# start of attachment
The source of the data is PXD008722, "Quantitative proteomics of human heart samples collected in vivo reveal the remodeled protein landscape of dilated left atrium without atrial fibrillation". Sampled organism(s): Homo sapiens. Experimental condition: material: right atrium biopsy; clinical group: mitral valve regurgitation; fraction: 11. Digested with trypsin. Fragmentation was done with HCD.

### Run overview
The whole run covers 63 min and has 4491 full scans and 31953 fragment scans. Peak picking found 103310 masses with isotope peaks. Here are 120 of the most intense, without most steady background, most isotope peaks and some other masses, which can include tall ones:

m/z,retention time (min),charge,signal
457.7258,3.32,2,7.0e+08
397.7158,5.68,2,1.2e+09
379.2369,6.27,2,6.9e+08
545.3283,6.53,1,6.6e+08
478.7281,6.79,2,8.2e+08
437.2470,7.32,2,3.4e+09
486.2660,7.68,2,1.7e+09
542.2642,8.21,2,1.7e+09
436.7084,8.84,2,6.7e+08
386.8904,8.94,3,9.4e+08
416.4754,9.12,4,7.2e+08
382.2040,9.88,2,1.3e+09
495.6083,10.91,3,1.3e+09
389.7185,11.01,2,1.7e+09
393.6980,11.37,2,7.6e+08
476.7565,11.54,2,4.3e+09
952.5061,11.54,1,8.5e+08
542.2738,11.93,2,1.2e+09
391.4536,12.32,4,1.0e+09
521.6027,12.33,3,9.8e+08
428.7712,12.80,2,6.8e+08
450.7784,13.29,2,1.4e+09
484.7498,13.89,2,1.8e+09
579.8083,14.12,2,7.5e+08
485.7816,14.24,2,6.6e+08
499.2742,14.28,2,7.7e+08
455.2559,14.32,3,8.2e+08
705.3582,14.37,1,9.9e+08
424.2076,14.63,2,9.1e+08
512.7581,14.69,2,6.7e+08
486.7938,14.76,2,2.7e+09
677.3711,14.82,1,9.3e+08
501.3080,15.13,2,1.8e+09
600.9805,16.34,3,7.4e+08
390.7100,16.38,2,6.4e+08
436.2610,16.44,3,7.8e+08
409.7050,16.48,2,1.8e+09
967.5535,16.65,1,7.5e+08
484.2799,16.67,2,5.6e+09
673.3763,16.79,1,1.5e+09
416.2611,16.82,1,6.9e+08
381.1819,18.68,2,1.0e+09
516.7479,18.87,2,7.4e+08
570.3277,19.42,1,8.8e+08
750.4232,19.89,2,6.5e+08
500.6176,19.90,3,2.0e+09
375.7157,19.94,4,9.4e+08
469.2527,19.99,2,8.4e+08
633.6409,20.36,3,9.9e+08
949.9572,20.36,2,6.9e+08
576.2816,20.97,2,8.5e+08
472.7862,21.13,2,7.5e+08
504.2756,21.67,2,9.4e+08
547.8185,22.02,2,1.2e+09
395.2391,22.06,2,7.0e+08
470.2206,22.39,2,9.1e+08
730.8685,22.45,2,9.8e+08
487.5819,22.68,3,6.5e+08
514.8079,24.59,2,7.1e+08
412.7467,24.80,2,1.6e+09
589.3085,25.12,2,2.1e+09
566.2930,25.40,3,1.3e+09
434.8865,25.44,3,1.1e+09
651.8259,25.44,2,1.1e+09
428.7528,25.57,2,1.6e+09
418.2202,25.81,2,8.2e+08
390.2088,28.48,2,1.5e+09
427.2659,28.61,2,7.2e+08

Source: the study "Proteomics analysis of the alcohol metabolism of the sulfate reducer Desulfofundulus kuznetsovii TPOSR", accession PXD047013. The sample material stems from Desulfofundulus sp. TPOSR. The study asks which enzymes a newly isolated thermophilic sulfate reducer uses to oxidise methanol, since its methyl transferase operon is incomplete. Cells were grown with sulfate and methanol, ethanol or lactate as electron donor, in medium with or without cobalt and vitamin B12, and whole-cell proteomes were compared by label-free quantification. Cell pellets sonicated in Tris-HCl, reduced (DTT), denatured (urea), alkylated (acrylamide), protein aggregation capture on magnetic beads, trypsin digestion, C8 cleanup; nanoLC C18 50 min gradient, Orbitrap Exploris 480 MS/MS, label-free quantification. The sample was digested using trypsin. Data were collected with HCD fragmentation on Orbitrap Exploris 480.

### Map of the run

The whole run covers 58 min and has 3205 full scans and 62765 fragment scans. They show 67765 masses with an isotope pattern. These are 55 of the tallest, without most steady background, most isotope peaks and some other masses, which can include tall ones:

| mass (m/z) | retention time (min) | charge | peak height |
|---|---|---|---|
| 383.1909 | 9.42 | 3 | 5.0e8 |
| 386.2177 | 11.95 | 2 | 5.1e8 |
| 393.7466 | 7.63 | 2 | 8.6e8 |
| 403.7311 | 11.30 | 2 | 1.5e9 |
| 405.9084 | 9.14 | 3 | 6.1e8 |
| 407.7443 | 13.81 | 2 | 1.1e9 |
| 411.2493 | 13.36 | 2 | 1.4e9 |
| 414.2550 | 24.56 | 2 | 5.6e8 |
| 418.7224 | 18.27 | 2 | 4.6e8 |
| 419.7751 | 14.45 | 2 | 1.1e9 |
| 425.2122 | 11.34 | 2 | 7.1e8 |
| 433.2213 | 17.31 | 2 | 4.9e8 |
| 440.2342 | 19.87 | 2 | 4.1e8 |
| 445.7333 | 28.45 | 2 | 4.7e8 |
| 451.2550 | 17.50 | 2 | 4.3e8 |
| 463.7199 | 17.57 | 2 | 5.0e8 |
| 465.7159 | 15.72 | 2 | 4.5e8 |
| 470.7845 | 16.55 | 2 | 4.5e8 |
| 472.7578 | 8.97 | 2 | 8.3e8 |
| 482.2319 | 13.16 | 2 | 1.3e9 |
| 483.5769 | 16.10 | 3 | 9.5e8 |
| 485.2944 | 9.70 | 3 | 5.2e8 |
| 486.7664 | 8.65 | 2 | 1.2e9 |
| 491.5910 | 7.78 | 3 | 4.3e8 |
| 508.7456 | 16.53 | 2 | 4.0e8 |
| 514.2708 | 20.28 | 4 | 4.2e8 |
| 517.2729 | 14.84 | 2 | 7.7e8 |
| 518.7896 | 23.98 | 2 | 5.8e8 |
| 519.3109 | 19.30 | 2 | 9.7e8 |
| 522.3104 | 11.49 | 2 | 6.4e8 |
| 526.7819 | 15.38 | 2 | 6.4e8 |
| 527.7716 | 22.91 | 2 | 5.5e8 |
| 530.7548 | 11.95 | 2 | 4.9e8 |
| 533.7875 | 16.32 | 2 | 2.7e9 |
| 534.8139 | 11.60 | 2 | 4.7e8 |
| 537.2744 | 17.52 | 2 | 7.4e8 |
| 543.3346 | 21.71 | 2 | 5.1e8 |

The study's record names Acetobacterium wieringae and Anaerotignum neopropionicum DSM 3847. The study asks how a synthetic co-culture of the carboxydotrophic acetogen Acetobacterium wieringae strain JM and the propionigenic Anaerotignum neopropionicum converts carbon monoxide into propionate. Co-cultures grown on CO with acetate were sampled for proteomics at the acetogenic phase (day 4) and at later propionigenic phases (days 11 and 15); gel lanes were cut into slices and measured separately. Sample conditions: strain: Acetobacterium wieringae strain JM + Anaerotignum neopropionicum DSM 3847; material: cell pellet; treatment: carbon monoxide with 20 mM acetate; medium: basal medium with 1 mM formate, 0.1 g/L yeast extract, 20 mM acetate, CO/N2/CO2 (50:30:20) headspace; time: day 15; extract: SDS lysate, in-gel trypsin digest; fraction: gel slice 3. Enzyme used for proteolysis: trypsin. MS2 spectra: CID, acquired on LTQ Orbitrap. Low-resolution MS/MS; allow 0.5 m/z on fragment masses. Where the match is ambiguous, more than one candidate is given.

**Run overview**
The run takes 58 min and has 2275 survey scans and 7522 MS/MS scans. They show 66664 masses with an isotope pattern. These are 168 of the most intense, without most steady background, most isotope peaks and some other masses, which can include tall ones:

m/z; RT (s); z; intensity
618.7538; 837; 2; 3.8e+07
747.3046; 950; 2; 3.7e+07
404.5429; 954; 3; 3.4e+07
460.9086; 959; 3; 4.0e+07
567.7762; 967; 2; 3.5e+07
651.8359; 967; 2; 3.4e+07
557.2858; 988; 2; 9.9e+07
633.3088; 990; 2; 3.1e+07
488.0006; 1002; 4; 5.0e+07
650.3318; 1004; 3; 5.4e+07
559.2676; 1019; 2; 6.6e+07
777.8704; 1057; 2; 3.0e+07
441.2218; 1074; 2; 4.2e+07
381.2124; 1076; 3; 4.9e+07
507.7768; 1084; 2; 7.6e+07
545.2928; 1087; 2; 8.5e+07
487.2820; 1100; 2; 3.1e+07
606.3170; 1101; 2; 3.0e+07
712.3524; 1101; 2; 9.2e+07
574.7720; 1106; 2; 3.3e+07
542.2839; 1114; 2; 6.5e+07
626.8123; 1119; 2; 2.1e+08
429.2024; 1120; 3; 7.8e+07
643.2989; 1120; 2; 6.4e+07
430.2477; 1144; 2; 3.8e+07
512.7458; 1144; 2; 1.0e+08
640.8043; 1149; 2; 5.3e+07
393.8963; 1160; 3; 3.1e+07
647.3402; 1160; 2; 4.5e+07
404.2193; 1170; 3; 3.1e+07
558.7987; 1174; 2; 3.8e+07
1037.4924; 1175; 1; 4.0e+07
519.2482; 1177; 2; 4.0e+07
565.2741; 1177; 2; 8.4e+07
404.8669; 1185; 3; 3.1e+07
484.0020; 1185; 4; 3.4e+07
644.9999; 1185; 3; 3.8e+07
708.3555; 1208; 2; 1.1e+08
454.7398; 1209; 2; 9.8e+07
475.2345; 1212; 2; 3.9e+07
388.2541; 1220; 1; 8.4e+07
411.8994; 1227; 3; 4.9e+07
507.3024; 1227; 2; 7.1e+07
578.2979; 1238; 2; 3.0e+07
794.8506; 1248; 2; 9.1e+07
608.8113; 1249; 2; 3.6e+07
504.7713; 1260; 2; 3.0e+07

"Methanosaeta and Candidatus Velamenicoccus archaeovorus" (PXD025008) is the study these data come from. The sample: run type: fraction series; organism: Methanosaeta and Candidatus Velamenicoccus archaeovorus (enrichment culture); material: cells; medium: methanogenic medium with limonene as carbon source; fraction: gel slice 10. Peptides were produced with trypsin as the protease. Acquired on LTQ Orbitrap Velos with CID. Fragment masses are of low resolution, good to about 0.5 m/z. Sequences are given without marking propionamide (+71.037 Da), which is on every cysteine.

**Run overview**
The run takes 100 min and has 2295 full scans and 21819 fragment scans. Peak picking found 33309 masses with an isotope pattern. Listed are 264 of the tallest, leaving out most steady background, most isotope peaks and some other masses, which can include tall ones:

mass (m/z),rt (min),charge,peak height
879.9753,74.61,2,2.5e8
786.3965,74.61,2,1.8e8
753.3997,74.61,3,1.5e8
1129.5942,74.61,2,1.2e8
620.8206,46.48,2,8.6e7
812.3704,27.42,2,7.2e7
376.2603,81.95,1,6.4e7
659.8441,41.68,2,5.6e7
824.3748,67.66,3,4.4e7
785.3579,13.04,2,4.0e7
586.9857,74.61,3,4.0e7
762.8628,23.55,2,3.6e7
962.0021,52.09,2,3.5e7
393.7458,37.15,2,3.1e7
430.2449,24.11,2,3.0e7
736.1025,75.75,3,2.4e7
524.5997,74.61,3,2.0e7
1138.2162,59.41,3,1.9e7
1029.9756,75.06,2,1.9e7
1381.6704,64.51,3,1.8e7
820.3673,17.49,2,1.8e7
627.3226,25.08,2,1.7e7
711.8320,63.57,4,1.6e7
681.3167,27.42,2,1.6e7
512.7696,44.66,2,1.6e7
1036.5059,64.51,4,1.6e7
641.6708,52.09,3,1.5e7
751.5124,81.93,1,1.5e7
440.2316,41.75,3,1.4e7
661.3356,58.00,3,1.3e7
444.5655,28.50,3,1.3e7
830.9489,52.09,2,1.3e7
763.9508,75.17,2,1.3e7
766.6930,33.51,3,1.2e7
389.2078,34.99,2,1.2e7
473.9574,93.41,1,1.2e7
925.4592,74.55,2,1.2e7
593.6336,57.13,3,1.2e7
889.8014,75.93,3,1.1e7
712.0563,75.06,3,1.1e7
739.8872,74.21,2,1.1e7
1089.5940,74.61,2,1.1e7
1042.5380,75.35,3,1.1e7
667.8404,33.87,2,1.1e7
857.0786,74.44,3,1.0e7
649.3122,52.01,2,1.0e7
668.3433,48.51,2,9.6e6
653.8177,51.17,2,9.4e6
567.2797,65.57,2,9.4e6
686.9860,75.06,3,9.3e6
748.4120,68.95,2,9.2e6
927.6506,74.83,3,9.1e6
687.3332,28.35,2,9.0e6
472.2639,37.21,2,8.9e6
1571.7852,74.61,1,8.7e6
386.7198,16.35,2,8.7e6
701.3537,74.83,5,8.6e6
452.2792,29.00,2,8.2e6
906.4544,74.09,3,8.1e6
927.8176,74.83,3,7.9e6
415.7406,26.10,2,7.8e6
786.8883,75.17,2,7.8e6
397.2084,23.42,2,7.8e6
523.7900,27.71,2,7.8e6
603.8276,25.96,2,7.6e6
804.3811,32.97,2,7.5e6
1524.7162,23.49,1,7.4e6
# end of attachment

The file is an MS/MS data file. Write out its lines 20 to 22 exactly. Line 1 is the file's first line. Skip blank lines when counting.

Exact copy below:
476.7565,11.54,2,4.3e+09
952.5061,11.54,1,8.5e+08
542.2738,11.93,2,1.2e+09